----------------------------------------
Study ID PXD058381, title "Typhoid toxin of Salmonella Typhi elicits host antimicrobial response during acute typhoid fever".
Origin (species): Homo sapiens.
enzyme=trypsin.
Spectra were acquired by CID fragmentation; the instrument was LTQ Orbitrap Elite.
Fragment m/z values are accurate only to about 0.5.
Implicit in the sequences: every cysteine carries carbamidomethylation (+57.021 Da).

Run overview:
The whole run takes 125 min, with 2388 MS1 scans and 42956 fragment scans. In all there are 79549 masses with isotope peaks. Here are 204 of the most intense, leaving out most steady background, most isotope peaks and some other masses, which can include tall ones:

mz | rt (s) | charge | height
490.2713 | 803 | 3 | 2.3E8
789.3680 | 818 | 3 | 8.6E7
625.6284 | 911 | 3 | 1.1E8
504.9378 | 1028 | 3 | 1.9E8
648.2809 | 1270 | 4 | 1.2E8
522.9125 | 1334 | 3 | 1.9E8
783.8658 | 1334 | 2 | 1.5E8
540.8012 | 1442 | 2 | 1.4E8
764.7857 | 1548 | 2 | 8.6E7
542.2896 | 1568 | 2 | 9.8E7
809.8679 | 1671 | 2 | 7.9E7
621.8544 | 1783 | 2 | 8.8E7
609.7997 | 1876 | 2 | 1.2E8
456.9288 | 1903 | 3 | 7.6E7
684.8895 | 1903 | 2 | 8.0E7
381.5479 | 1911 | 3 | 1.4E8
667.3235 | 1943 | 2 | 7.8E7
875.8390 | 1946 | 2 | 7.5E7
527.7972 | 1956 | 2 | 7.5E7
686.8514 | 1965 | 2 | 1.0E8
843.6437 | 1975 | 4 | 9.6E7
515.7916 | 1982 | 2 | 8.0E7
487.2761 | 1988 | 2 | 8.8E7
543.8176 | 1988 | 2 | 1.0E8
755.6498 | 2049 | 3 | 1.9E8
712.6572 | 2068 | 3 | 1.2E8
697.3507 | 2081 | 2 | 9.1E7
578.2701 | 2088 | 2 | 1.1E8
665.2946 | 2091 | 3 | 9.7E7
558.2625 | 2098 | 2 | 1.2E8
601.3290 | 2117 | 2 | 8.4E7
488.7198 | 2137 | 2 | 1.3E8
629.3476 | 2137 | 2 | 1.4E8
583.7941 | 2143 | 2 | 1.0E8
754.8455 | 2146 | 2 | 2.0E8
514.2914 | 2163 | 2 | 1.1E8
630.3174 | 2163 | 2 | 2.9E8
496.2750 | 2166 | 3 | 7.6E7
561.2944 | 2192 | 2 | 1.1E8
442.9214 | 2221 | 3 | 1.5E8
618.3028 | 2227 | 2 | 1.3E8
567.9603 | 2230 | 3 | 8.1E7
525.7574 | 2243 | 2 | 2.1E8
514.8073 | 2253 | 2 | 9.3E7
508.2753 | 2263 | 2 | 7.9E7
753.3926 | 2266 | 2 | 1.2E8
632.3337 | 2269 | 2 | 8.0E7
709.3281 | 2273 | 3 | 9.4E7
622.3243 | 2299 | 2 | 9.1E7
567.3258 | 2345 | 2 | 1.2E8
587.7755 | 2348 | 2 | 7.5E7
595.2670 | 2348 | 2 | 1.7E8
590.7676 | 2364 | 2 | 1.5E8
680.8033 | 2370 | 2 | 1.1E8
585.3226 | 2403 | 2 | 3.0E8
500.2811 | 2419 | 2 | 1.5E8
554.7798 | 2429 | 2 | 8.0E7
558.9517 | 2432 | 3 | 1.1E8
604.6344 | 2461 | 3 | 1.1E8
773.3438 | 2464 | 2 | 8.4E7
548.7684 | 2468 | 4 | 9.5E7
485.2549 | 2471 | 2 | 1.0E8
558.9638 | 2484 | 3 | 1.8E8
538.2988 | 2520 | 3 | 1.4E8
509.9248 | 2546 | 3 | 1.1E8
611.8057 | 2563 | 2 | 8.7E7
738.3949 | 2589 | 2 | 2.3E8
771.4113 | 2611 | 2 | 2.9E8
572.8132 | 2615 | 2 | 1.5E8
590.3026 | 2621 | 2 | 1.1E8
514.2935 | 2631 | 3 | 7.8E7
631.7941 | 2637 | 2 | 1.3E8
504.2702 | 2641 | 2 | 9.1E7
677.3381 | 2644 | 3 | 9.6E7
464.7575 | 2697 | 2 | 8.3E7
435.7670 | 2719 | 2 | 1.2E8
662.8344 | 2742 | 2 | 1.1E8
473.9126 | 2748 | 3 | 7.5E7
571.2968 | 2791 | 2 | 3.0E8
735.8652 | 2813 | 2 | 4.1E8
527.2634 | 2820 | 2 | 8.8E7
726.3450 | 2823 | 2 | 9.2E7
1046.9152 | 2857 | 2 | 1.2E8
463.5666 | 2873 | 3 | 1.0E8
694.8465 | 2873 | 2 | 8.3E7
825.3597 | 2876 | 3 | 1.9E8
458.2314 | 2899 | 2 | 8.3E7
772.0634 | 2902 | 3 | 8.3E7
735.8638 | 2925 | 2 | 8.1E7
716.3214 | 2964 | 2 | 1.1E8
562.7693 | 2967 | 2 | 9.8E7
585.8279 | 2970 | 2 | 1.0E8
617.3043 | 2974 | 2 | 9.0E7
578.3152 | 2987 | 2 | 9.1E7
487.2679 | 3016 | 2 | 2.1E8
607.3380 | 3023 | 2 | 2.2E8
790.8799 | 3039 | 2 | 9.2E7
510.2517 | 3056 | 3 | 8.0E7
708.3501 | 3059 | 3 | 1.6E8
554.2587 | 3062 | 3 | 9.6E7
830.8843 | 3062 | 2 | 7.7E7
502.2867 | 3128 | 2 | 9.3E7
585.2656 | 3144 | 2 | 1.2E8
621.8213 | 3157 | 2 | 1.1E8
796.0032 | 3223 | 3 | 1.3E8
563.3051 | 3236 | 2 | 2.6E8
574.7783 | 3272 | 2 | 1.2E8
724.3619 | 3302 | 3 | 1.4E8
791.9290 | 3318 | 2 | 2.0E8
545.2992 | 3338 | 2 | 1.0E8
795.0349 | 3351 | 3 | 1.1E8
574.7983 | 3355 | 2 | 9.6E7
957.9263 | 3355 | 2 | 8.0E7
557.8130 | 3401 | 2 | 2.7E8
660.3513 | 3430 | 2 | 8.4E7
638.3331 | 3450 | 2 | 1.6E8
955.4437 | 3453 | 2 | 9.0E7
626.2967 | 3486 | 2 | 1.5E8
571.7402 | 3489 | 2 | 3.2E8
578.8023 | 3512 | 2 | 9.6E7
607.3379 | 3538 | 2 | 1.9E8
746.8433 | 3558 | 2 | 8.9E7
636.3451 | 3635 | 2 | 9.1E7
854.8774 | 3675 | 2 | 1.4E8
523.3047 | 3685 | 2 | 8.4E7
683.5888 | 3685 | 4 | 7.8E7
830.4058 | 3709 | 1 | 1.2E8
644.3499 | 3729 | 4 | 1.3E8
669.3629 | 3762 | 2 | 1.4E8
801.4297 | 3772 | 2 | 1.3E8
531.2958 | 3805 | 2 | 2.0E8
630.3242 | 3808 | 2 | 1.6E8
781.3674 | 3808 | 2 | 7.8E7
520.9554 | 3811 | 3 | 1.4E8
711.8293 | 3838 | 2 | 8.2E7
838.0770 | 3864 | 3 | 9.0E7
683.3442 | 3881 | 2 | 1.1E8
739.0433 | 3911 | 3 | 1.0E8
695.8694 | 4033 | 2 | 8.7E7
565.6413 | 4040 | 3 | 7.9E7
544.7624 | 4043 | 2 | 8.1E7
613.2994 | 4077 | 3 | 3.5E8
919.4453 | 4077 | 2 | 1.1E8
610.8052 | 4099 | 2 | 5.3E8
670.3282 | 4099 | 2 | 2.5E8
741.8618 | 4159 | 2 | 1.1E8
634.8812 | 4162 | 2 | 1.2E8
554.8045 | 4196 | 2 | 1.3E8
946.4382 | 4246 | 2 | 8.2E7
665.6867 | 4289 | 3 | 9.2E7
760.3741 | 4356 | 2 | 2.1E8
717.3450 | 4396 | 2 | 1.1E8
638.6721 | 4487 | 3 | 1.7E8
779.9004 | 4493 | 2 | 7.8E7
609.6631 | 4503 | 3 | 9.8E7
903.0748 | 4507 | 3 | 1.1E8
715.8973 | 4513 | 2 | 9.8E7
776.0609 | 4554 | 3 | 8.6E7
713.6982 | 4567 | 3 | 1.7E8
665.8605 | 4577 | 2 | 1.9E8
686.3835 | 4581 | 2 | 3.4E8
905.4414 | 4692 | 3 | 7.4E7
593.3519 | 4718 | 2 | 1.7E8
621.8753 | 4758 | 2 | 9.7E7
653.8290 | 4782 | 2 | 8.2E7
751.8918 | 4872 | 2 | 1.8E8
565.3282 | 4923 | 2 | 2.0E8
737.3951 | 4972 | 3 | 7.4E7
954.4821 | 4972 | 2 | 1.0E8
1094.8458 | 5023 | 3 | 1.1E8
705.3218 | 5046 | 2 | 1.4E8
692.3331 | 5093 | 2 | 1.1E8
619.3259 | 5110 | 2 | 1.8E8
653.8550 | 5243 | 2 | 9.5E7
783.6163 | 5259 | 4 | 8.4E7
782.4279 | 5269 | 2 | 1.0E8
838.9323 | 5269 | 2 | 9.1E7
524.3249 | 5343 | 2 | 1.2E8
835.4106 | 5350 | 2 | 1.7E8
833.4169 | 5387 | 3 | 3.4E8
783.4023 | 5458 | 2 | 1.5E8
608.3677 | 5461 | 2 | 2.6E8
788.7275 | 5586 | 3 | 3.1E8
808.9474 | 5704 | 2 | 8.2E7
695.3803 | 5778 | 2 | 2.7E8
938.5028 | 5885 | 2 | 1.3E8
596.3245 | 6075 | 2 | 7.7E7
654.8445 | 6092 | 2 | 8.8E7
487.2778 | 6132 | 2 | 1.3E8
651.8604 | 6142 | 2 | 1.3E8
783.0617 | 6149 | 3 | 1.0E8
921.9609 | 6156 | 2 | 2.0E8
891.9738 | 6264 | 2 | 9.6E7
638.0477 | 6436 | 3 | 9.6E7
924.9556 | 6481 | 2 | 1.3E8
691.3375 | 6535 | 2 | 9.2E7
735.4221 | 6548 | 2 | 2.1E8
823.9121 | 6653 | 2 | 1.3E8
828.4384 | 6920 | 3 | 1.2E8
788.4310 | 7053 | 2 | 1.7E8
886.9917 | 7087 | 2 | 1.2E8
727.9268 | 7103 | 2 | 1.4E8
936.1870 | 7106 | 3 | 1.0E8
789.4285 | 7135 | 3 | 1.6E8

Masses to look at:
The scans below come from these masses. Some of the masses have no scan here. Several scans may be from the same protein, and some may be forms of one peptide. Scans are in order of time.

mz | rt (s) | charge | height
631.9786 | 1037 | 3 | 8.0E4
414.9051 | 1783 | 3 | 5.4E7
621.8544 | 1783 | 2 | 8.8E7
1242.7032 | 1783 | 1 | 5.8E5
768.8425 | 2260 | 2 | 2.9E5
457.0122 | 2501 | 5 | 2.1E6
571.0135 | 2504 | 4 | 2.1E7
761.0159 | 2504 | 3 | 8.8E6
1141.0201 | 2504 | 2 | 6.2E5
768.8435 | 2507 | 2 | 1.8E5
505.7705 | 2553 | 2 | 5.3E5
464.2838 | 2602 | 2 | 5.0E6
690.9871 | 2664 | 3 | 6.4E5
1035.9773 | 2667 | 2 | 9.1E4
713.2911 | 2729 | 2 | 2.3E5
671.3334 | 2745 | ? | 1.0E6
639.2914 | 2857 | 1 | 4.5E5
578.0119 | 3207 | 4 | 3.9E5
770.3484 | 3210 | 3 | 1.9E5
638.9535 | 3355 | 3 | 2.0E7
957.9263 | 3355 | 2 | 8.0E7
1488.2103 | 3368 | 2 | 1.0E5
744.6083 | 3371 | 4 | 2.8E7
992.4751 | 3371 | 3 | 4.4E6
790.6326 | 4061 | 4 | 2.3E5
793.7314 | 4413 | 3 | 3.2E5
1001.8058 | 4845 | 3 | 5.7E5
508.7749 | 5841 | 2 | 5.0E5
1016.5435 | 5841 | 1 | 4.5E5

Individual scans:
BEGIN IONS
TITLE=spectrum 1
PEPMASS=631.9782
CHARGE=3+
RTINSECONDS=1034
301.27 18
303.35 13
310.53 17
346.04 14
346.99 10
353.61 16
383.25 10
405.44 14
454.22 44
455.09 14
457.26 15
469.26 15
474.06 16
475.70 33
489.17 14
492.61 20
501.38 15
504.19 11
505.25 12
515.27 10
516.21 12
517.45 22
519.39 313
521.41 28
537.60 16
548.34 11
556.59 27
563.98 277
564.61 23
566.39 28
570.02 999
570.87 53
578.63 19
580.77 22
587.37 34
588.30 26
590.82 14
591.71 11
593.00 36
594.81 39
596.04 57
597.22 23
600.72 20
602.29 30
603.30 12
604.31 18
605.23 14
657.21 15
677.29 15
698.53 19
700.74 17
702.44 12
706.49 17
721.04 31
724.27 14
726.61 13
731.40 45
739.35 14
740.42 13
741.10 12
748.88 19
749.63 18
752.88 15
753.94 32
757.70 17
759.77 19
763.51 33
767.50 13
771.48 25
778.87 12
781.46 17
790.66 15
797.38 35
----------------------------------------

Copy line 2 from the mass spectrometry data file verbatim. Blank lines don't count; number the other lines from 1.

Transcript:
Origin (species): Homo sapiens.